Now that you’ve started to work the core and hip muscles, progress to an exercise that will challenge your balance, alignment, and leg strength.

Reverse Lunge

You’ve challenged most of the muscles around the hip and core. This exercise adds movement, to improve your ability to use them in dynamic activities.

How to Strengthen Your Feet and Ankles

The strength and stability of your feet and ankles play a large part in how shock is absorbed by your body. Most of us spend little time in bare feet and do most of our walking over flat, even surfaces. This can lead to deconditioning of the muscles in the feet and ankles that help maintain good biomechanics. The following exercises will help rebuild these muscles and improve your joint health.


Firstly, you need to become familiar with the entire range of movement of the ankle and foot. Just like with language, you will start with the ABCs.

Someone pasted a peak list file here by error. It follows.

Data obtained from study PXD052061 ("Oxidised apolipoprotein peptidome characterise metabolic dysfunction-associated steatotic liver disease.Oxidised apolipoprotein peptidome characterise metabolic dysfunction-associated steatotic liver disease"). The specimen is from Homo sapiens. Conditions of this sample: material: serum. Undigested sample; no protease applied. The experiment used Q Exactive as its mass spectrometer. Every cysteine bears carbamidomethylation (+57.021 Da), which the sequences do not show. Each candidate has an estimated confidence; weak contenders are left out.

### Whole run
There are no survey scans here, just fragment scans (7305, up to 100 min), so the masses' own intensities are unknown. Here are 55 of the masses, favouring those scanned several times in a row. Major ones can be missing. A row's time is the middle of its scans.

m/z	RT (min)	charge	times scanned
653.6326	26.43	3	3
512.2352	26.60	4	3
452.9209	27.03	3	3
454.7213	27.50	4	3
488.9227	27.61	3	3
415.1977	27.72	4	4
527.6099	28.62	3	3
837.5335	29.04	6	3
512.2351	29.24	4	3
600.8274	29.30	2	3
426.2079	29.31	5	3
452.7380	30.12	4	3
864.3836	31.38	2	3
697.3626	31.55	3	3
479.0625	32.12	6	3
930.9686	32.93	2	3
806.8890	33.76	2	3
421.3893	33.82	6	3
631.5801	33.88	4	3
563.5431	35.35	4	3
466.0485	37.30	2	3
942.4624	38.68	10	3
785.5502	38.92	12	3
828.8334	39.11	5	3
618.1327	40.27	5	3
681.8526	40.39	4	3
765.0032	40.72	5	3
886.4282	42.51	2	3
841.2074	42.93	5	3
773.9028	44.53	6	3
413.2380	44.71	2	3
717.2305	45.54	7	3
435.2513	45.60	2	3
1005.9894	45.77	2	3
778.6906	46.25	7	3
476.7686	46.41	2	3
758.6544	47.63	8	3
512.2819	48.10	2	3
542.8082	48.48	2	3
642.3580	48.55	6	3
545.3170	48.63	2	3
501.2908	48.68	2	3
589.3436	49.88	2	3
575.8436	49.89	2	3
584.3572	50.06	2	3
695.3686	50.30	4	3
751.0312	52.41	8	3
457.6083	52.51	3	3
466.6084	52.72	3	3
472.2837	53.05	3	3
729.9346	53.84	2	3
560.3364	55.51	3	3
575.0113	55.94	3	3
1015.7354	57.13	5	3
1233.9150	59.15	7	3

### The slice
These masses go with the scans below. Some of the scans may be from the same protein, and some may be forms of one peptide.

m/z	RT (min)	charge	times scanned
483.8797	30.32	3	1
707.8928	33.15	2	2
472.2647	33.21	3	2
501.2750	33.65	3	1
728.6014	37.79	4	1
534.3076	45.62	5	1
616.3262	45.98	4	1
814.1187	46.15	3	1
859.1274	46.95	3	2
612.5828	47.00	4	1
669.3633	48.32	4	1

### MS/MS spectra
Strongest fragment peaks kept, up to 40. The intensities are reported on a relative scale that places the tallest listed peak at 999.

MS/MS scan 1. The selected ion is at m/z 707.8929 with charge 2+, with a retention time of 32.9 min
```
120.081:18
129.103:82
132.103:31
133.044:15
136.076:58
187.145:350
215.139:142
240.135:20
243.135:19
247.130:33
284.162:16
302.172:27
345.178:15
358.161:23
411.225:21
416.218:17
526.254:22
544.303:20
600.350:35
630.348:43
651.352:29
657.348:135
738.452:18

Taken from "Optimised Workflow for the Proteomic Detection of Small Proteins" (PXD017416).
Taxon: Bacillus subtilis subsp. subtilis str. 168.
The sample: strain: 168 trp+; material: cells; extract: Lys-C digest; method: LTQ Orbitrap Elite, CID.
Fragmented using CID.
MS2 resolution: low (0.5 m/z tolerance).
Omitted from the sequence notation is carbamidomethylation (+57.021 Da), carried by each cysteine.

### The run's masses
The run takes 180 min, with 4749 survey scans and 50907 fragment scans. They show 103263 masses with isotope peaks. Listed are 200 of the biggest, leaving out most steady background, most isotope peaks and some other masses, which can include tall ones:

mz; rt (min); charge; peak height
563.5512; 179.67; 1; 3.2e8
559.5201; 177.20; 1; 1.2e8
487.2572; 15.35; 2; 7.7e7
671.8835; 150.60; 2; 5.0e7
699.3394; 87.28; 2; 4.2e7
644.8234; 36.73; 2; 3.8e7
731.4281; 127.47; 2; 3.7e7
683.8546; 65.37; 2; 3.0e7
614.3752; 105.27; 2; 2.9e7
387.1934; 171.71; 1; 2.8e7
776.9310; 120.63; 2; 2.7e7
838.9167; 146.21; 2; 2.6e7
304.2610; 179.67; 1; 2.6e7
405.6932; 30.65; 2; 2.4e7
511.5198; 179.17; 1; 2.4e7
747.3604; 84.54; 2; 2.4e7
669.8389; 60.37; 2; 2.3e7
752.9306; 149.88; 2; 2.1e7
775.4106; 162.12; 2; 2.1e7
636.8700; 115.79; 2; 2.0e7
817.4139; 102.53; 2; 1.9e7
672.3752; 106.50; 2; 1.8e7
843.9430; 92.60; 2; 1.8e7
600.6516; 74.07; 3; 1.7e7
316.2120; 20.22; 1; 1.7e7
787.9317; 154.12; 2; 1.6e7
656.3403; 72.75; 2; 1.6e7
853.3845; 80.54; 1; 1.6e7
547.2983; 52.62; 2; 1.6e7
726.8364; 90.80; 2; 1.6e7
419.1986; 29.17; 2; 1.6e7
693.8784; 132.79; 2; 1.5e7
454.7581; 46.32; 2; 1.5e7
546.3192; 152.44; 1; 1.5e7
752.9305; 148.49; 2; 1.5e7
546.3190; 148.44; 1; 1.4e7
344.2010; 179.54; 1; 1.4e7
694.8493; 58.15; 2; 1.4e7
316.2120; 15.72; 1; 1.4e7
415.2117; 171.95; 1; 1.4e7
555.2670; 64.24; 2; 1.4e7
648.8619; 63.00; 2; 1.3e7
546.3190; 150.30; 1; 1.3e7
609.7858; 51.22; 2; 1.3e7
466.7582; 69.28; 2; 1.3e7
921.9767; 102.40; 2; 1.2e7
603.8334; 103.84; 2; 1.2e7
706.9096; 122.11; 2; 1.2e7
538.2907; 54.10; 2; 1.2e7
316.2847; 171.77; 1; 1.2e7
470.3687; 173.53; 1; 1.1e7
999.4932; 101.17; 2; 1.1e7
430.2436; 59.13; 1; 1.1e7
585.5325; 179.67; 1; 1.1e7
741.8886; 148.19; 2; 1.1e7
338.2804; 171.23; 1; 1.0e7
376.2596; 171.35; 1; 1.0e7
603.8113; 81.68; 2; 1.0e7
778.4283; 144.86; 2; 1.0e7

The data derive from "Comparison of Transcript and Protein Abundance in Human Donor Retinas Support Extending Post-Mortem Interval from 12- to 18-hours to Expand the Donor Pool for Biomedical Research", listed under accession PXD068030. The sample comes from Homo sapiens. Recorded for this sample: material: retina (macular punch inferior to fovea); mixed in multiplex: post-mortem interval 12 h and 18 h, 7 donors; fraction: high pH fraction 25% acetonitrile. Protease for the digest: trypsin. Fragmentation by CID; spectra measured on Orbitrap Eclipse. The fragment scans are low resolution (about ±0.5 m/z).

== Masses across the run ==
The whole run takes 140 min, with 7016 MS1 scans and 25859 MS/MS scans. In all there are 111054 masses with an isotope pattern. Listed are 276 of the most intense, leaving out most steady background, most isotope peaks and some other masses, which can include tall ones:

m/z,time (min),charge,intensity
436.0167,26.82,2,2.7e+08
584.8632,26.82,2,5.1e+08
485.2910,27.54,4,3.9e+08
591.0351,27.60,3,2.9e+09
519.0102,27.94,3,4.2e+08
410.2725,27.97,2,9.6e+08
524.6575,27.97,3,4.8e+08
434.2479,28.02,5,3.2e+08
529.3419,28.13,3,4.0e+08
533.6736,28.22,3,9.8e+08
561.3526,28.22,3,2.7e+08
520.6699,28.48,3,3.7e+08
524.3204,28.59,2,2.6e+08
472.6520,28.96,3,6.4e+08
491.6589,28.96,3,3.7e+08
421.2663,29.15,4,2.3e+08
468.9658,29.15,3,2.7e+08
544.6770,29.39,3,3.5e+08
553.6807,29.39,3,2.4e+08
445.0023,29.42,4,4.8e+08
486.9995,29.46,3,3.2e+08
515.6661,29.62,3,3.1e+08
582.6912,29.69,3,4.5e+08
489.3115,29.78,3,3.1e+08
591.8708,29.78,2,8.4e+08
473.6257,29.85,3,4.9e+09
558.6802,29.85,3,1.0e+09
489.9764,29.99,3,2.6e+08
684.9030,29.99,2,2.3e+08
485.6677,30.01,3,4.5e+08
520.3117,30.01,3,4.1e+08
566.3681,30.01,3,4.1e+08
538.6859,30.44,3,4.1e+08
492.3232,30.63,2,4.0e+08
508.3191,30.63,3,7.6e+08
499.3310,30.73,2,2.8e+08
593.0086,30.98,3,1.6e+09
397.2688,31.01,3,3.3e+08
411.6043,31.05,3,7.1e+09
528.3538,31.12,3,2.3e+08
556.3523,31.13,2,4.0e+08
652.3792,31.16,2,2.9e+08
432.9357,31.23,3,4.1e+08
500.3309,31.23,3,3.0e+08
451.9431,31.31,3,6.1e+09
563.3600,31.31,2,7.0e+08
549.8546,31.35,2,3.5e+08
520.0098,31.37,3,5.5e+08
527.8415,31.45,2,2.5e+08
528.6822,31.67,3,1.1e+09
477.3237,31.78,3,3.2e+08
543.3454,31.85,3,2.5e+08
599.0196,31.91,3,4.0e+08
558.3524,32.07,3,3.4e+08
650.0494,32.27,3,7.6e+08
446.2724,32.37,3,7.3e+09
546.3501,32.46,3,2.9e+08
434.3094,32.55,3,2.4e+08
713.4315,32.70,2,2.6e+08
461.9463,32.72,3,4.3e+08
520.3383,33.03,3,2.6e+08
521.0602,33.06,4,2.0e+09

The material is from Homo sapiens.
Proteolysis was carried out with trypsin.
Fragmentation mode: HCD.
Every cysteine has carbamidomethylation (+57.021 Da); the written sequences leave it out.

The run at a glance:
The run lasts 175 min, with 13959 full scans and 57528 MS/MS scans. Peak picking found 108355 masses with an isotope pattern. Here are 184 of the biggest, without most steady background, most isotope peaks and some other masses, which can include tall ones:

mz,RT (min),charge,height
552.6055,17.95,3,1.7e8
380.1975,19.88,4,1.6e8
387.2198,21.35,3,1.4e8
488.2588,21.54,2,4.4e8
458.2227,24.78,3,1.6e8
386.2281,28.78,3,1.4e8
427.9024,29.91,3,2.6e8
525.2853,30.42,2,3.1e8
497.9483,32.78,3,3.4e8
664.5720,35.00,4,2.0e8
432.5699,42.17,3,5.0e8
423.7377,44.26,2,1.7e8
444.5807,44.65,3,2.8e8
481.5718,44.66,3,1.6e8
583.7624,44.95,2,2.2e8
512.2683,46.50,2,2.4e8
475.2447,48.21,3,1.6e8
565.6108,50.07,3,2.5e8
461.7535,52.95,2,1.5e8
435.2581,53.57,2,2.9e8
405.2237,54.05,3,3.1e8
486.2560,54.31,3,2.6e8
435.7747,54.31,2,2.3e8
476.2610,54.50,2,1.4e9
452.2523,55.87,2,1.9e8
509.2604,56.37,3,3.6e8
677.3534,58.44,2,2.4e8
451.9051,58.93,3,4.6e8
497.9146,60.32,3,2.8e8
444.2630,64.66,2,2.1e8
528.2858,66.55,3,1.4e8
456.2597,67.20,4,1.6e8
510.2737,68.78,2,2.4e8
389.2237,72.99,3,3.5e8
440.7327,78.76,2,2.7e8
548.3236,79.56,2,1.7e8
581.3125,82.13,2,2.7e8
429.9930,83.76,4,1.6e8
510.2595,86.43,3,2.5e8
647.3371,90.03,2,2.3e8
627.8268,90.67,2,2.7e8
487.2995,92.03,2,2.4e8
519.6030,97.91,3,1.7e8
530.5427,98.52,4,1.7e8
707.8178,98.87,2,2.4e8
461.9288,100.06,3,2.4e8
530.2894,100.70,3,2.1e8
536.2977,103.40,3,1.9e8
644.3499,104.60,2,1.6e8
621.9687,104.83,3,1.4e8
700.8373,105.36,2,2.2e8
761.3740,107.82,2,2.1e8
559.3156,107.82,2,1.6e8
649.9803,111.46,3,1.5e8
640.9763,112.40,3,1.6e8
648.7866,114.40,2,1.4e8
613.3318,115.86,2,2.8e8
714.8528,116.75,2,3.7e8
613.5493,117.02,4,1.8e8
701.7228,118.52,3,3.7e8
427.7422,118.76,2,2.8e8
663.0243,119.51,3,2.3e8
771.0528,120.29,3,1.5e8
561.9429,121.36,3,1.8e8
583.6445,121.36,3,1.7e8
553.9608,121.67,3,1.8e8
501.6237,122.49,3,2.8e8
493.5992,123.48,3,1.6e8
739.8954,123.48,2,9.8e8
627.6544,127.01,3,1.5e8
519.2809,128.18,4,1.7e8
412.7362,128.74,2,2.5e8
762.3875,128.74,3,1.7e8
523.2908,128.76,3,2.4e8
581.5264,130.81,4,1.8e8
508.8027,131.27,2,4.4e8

Big Toe Flexion/Extension

Now that your ankle is warm, you can start to control the toes. The muscles that control the big toe are incredibly important for maintaining the shape of the foot as we walk, which in turn influences the rest of the leg. Despite its importance, most people cannot use this muscle effectively.

Banded Inversion/Eversion

Now you are going to challenge the muscles that you warmed up with the ABCs with more resistance. This will improve ankle stability and foot shape.

Heel Raises

Start using your newfound foot and ankle control in a more functional way. Use this exercise to stretch and strengthen the calves and feet with a higher load.

Modifying Your Activities

Stretching and strengthening your muscles will allow you to use them in new ways. Using your body in a more balanced way will help you improve pain and performance while reducing the risk of developing and injury. Look through our Modifications page to find out how to do things in the best way for your body.


Any questions? We thought so. Take a look at our page of GAQs, and if you don’t find the answer you’re looking for, let us know. We’re happy to answer any questions you might have.

Need some human input?

If you’d like help from a registered physiotherapist, you can get in touch with our clinical team. We can reach out via video call to help you assess, treat, or understand whether these tools are right for you.